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Filipino immigrant who became a hotshot Chicago court and sentenced to jail for $1.4 m mortgage fraud

Jessica Arong O’brien, 51, broke into tears after the judge sent her to prison after a federal jury convicted her in February of two counts alleging that they took part in a scheme in which several lenders were scammed.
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The first Filipino judge in Cook County, Chicago, who came to the U.S. with almost nothing and no education, was sentenced on Thursday to one year in prison after he was found guilty of participating in a $1.4 million mortgage fraud scheme a decade ago.

Jessica Arong O’brien, 51, broke into tears after the judge sent her to prison the following February for her conviction of two counts, alleging that she took part in a scheme in which several lenders were scammed, the Chicago Tribune reported.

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She was convicted of lying to lenders to more than $1.4 million in mortgages on two investment properties that she has sold, while they are in the possession of a real estate company.

O’brien allegedly money on the sale of the two homes in 2007, after paying a bribe to a straw buyer. Personally, they made a profit of at least $325,000 from the sale, prosecutors said.

The lenders, meanwhile, the loss of money if the straw purchaser is in default of payment, and properties were excluded.

Jessica Arong O’brien with Supreme Court justice Ruth Bader Ginsburg.
(Facebook)

Before the conviction, O’brien said that she was “a disgrace” and said that the scheme was a mistake. “Of course, I regret my stupidity,” O’brien said.

Her attorney Steve Greenberg argued for probation, pointing to her true American dream story, where a Philippine immigrants who came to the U.S., without something, educated himself and became a judge.

According to the Tribune, after O’brien came to the U.S., she earned degrees in culinary arts and restaurant management. She later went on to John Marshall Law School, graduated in 1998.

With a degree in law, she went on to become the first Asian elected president of the Women’s bar association of Illinois and served on the board of governors for the Illinois State Bar Association. She is also co-founder of a group in 2008 that provides scholarships to law students of diverse backgrounds.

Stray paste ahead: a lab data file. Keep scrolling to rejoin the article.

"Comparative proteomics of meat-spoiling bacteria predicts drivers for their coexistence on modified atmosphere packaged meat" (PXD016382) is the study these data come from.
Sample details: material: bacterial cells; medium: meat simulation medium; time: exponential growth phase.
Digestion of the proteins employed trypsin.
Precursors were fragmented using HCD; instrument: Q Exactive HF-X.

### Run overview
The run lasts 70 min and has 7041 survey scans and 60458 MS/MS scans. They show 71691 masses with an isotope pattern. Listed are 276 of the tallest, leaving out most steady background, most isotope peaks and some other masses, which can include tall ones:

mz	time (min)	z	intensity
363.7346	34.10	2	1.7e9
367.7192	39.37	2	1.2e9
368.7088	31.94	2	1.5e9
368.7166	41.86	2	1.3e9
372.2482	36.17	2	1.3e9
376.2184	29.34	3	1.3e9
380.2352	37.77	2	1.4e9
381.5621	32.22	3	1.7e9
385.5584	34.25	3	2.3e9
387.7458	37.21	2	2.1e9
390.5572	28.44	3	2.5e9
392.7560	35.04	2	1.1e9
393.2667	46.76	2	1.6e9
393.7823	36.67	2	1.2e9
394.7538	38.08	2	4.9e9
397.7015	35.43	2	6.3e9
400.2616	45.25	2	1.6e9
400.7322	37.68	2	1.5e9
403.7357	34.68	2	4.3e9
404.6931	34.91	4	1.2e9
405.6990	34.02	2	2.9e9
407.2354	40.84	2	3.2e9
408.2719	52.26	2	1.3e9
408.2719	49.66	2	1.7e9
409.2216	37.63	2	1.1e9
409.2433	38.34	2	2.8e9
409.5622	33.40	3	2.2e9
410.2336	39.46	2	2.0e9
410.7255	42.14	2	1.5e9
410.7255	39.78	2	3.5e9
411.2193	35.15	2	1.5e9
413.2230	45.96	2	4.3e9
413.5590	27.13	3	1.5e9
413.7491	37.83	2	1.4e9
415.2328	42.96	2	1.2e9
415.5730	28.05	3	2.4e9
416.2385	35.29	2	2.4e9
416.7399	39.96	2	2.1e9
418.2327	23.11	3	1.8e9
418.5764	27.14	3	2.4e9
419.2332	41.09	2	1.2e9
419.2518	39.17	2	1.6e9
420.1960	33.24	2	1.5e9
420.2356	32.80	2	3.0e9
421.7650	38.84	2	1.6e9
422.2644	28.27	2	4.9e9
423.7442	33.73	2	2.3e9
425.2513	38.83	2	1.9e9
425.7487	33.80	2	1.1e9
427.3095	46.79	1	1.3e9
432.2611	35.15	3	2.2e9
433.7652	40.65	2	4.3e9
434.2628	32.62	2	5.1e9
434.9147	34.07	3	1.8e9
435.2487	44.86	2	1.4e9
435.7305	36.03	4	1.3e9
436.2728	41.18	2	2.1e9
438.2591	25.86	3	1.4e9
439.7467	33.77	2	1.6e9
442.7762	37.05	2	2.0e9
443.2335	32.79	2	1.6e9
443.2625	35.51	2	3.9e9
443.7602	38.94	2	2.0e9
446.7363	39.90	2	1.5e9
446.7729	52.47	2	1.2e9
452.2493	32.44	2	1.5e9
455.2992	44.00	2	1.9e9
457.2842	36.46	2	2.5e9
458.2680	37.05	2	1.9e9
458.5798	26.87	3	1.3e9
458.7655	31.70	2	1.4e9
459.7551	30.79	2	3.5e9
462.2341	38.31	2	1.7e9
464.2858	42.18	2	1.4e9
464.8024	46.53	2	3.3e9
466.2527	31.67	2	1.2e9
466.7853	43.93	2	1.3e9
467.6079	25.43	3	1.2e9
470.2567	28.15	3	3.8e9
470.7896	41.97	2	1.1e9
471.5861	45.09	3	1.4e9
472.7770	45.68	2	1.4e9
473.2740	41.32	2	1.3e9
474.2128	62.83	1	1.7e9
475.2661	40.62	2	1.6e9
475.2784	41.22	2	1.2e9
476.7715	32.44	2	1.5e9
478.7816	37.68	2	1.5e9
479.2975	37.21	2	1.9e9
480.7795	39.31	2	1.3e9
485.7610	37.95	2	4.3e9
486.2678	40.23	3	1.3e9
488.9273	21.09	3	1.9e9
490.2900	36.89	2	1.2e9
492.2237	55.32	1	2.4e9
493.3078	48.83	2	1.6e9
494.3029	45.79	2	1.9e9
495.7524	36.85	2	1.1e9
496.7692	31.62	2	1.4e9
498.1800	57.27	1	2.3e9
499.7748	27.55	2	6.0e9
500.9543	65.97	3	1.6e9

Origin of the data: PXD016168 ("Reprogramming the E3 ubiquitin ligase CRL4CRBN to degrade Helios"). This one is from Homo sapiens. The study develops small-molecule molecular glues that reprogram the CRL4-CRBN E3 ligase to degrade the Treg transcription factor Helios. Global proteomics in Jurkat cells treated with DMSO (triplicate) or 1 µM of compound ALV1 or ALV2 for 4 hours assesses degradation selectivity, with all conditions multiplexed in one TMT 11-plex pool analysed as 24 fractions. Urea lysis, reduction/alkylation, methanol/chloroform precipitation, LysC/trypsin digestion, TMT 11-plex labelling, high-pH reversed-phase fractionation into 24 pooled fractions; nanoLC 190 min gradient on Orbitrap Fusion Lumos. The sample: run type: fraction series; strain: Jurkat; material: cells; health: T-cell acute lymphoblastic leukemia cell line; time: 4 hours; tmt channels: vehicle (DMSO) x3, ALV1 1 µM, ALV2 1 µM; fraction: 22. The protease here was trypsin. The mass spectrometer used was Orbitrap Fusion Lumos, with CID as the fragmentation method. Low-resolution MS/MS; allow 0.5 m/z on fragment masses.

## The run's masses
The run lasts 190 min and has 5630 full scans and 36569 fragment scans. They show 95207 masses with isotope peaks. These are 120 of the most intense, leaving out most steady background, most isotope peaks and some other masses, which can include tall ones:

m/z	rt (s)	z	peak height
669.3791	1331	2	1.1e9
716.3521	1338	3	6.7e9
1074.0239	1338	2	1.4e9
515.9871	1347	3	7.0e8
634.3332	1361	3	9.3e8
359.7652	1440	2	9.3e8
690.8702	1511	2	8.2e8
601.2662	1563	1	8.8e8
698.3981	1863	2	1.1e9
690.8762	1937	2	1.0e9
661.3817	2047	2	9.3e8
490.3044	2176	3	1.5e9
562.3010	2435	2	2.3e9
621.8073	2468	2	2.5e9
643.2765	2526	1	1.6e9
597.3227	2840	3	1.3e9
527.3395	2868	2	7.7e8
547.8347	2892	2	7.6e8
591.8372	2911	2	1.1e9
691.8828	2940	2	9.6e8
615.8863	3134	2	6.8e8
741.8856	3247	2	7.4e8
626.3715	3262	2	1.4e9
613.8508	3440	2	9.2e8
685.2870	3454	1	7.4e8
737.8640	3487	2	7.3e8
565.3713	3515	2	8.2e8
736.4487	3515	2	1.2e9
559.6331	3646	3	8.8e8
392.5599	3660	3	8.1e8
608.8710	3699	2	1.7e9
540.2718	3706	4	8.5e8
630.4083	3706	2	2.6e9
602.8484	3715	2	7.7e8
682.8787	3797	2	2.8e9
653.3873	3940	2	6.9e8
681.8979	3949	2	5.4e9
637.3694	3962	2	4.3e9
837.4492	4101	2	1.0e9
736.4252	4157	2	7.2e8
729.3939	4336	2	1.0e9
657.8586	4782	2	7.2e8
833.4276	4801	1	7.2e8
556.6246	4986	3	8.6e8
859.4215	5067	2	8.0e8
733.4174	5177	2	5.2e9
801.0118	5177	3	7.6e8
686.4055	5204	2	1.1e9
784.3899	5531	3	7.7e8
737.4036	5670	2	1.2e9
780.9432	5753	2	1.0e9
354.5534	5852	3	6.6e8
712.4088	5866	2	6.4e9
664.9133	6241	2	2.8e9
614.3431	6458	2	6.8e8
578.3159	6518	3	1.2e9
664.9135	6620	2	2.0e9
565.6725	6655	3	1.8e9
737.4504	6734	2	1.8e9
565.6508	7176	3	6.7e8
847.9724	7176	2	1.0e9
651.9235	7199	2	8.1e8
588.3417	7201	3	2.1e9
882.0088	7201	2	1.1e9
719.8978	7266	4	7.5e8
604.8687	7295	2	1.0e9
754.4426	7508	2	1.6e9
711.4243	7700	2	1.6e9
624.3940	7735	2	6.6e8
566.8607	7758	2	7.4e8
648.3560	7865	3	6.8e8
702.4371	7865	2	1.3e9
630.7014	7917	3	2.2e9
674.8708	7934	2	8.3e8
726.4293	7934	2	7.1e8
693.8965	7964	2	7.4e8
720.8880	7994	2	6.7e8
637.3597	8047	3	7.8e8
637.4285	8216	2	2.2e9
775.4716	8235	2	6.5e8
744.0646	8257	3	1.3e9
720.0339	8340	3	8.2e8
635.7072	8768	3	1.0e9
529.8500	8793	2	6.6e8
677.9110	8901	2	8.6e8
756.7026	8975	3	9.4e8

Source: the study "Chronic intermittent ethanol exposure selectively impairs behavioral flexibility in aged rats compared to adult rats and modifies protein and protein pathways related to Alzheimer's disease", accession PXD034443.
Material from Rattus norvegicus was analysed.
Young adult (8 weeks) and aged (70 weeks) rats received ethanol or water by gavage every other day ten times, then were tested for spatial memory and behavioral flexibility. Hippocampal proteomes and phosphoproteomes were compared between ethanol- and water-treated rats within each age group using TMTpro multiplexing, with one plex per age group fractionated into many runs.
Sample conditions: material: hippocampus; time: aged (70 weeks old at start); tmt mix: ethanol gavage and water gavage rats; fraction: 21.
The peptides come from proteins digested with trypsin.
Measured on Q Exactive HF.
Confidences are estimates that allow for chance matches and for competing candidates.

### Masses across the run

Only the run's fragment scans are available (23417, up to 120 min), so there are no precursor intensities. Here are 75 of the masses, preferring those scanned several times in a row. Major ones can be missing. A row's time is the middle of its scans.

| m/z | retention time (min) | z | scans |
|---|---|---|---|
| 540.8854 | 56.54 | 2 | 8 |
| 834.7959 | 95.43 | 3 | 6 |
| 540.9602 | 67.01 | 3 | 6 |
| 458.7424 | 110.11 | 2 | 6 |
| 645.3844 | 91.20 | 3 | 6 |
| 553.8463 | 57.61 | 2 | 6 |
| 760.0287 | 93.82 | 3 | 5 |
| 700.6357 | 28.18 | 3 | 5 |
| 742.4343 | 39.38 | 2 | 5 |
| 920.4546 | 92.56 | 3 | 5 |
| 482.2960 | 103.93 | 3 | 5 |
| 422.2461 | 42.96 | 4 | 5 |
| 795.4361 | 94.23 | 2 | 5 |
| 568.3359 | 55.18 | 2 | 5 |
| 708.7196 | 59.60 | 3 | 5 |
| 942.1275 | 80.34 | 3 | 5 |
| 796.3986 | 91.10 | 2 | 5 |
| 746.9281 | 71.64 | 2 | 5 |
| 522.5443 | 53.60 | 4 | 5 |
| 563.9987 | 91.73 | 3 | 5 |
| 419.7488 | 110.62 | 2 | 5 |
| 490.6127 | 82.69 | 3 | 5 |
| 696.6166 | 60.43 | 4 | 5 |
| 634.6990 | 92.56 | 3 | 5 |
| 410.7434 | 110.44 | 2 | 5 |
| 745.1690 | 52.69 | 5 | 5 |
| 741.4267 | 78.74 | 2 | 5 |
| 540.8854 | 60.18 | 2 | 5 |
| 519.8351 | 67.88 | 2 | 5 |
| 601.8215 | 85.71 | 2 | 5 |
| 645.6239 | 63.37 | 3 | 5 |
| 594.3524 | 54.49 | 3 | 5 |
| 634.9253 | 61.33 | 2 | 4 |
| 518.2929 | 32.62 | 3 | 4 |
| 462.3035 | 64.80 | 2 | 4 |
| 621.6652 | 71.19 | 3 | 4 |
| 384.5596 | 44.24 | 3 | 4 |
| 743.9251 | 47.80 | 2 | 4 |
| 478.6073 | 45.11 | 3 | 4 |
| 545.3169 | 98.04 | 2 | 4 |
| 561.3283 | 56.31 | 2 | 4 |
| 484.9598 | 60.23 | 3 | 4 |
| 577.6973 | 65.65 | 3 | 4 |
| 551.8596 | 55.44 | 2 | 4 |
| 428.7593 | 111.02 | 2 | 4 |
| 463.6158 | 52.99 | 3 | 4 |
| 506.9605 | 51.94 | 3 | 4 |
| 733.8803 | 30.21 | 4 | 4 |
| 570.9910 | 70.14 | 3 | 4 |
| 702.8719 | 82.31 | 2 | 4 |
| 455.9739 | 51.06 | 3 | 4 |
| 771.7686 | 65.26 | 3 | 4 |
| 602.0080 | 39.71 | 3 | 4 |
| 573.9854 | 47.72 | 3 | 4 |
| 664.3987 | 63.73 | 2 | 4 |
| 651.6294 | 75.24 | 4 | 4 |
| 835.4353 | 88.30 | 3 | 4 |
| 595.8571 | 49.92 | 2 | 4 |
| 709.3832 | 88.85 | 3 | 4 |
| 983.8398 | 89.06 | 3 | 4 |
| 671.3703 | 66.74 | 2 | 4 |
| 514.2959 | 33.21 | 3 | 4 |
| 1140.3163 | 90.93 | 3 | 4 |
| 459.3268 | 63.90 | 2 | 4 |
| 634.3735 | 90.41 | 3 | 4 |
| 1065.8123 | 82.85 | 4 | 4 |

“It is an inspiring story. Them is cases, and as far as they can fall. She has lost everything. … There is absolutely no reason for this poor woman to prison.”

Lawyer Steve Greenberg

“It is an inspiring story,” Greenberg said. “She is fallen, as far as they can fall. She has lost everything. … There is absolutely no reason for this poor woman to prison.”

But U. S. District Judge Thomas durkin denied the request for probation, arguing that her fraud scheme was not a bug, but a rather elaborate fraudulent scheme.

“This was not stupid,” durkin said, according to the newspaper. “This was a crime… You really don’t need to do this.”

“This was not stupid. This was a crime. … You really do not need to do this.”

— U. S. District Judge Thomas durkin

The prosecutor, meanwhile, used O’brien’s story to push for a tougher sentence, saying that she has committed fraud, despite not having the financial resources to do it.

After the conviction, O’brien blamed family problems that prompted her to get into real estate business, and reiterated that they have done foolishly.

“Of all the things that everyone has told you about me, one thing was missing, dom,” O’brien, to the Stand. “I mean, seriously. This whole process is crazy. I can’t get my hands on.”

“I hope that one day, when I’m six feet under, they learn what has happened here,” she added, hoping the other lawyers know that who will be held to a higher standard.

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